South Sudan's religious community, civil society leaders and external actors lobbied the government and the opposition parties strongly to implement the peace accord. This led to the signatories agreeing to a six-month extension with November 12, 2019 as the new deadline for the formation of the new government with the appropriate security measures in place.

Days of inaction in May soon turned into months of no progress. None of the parties made any serious efforts beyond maintaining the ceasefire. In the last month, however, bottom-up pressure and international persuasion from a number of countries and organisations produced some activity.

Nonetheless, data demonstrate that fundamental elements of the accord - such as creating a united national army - have barely budged from "no activity" to a "minimal" level of adherence.

What's needed

Our research findings are in line with the recent statement by the South Sudan Catholic Bishops' Secretariat. This is that it is more important for the parties to implement the agreement fully, with ownership on all sides, than to meet a deadline.

Pushing the parties to selectively implement the unity government provision when the necessary security reforms are not in place could prove deadly. This is what happened the last time in August 2016.

The 100-day extension agreed to on November 7 allows the five signatories much-needed time to build mutual trust and confidence. But they must do so through continuous face-to-face meetings with each other where they can discuss and resolve implementation challenges.

Witnesses to the peace accord, particularly the Troika (the US, the UK and Norway) and the UN, must unite behind the terms stated in the most recent communique and encourage the parties to engage in an ongoing political dialogue.

In addition, they must jump-start the stalled peace implementation by finding the space for a retreat, as called for by the South Sudan Civil Society Forum. This will enable the signatories to conduct continuous meetings to develop and implement the peace roadmap and accountability mechanism. And they must hold the parties responsible for any failures of implementation.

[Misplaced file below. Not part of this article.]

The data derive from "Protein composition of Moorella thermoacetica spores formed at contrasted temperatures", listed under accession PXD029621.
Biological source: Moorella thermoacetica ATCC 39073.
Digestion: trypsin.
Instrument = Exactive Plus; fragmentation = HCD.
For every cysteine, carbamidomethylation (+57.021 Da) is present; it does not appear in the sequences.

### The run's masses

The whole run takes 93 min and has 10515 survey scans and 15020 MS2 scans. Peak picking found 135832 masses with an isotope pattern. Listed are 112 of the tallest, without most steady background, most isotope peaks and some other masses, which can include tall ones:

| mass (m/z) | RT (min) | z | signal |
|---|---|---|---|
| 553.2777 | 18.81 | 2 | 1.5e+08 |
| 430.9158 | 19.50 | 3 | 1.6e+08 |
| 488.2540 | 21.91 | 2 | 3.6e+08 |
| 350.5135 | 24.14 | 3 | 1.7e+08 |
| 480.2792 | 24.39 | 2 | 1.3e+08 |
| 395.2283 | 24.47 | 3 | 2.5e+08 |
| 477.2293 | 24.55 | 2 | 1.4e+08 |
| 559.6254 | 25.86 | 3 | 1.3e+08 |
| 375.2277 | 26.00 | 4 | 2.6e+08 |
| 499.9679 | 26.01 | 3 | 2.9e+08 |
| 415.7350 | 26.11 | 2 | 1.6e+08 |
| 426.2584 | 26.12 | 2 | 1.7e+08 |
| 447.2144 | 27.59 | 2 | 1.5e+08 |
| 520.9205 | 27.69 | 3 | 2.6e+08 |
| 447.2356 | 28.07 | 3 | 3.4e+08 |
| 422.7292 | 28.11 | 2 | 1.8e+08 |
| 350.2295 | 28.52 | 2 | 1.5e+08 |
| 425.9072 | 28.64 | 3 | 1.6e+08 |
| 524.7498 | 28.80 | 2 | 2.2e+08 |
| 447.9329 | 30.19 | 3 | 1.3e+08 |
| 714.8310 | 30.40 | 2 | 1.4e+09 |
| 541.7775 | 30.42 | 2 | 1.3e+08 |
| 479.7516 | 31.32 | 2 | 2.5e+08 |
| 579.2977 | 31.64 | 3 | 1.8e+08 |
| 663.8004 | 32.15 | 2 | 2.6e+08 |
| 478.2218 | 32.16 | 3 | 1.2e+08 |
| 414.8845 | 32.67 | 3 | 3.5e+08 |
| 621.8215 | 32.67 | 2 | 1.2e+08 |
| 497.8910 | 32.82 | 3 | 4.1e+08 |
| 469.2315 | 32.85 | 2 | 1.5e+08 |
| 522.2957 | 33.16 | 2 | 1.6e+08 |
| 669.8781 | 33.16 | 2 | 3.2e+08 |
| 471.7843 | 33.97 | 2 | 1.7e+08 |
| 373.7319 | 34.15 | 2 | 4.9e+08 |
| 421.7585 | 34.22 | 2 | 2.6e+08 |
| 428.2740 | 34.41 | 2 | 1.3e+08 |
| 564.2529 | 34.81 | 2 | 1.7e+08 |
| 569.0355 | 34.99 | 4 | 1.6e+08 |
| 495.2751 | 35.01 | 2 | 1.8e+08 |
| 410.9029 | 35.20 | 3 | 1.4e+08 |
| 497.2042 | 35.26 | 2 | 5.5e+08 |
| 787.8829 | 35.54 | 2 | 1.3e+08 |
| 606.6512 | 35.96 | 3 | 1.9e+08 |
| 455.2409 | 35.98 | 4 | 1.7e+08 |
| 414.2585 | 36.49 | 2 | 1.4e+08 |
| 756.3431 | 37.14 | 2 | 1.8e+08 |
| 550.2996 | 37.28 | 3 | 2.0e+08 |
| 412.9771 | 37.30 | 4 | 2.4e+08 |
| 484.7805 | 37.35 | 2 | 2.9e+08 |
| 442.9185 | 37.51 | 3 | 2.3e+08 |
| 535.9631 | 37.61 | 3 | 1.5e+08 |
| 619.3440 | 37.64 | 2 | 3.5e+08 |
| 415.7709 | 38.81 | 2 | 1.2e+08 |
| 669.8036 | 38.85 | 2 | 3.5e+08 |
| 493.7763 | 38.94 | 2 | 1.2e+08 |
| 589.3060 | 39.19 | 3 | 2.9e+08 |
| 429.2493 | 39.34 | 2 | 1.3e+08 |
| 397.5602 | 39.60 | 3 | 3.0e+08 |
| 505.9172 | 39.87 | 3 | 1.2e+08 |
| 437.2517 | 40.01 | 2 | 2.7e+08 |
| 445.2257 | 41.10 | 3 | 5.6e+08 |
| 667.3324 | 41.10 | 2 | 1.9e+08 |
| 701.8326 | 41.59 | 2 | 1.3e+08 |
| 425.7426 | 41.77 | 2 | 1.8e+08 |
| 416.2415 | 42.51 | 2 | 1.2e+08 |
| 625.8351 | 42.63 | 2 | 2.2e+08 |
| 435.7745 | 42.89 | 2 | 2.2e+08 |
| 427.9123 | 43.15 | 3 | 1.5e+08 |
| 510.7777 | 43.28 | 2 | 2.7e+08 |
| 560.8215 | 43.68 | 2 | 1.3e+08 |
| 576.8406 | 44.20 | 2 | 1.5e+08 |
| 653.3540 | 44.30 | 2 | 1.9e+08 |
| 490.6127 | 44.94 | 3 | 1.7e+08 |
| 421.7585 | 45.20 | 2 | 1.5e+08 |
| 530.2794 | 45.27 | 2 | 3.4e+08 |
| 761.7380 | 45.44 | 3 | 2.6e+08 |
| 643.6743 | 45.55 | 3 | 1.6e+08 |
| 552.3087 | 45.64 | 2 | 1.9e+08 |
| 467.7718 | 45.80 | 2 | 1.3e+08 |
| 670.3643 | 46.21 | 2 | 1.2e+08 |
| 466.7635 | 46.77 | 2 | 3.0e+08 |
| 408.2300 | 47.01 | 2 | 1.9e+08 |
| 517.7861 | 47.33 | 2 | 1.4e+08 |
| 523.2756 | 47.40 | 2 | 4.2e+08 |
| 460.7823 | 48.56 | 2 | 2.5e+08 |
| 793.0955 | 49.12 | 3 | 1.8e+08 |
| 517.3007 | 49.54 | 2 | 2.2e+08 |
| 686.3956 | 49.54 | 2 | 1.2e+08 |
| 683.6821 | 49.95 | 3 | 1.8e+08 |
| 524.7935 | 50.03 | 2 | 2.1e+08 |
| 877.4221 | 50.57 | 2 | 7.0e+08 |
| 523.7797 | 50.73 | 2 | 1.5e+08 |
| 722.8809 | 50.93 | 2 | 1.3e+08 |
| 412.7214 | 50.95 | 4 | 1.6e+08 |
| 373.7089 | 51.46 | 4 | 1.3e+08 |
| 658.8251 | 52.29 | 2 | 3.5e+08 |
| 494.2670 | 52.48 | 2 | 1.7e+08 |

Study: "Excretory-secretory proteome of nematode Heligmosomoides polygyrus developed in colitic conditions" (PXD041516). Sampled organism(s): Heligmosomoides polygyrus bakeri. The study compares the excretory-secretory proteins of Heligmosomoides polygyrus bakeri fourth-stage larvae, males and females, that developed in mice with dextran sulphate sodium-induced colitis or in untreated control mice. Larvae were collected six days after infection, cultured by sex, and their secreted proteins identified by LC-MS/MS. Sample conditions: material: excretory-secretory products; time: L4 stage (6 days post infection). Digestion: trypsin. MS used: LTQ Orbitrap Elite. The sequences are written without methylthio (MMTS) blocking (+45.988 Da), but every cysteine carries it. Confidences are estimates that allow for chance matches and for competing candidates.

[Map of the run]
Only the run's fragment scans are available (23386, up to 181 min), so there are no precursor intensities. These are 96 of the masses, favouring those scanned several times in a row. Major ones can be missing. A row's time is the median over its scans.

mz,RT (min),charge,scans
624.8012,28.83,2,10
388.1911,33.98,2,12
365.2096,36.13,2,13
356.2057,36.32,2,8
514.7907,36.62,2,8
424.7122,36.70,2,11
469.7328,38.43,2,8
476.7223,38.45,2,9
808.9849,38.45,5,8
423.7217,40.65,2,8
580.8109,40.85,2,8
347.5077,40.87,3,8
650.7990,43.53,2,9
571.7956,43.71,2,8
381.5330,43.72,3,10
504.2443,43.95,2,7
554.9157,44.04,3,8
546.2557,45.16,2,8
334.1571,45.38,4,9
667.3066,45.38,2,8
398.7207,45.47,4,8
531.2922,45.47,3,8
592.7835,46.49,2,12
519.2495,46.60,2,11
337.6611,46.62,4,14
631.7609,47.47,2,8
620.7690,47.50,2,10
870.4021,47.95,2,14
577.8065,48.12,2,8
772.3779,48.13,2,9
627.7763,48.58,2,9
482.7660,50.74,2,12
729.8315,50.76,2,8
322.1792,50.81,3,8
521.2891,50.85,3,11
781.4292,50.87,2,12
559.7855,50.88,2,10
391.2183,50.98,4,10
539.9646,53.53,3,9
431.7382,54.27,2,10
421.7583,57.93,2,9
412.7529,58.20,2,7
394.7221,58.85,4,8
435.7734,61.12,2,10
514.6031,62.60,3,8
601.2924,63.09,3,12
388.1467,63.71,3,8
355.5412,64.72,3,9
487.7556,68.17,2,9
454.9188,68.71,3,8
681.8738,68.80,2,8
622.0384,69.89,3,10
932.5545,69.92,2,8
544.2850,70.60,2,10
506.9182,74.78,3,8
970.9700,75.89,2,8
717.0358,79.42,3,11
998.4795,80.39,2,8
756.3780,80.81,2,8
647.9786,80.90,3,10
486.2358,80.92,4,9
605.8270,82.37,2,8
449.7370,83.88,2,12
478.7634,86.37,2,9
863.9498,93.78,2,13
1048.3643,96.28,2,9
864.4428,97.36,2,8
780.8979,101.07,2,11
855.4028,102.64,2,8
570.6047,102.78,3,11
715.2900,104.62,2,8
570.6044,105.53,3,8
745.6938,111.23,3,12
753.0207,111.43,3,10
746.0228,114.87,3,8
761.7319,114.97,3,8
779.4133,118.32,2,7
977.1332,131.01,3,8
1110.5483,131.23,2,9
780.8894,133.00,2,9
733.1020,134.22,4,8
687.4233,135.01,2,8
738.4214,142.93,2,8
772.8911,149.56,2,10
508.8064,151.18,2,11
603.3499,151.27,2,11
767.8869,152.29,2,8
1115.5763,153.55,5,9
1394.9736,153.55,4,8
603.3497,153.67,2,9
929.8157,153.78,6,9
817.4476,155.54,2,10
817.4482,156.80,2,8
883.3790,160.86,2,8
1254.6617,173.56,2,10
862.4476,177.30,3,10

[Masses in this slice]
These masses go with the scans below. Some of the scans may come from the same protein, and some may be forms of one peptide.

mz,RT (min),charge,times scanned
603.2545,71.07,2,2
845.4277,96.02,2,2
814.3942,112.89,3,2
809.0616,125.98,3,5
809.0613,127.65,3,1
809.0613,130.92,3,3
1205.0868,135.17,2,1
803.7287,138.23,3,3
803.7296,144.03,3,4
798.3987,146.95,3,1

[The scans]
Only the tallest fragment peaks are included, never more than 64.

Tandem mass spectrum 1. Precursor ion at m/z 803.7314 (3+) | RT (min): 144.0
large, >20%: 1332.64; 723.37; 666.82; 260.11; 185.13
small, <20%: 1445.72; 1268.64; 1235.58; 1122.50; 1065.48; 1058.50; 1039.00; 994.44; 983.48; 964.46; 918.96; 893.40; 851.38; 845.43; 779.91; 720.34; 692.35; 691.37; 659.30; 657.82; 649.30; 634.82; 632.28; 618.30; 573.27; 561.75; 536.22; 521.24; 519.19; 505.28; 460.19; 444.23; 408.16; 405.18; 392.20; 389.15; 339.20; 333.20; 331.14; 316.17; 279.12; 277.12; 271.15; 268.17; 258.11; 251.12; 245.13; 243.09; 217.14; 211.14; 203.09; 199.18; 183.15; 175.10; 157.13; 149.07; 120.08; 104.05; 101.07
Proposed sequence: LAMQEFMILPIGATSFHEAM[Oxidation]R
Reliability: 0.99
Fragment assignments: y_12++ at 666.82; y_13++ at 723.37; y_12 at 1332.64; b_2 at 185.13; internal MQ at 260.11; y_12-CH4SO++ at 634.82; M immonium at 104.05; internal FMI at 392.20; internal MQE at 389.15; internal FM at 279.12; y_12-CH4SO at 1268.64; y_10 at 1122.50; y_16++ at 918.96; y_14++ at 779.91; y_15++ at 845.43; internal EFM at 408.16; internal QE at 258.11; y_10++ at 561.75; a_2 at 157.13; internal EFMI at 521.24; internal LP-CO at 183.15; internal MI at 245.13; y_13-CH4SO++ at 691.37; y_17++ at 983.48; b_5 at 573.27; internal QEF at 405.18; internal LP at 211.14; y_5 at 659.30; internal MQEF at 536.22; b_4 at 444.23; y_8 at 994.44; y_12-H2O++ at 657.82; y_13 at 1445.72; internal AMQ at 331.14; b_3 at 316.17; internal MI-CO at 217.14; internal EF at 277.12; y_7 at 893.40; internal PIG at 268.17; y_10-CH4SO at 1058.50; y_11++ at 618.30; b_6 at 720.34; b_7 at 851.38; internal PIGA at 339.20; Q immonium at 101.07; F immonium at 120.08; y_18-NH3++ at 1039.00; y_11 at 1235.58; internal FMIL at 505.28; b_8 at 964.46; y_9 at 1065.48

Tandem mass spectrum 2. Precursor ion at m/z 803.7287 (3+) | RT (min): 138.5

Clearly, every effort must be made to accomplish all of the pre-transitional tasks as quickly as possible. But even more importantly, the international community must insist on continuous, active dialogue between all parties to the accord. A mechanism to include non-signatories to the agreement must be found, as noted by the EU following the recent political dialogue by other South Sudanese hosted by the religious community of St. Egidio.

This must be accompanied by a timed, realistic implementation plan with consequences attached for failure.

Under these conditions, we believe that the parties can end the devastating war in South Sudan and create the essential foundations for a functioning state.

Success, of course, is also conditional on South Sudan's political and military leaders making good on the promises they made - promises upon which the future of their country depends.

Authors: Madhav Joshi - Research Associate Professor & Associate Director, Peace Accords Matrix (PAM), University of Notre Dame | Susan D. Page - Former U.S. Ambassador to South Sudan; currently Visiting Professor of the Practice, University of Notre Dame The Conversation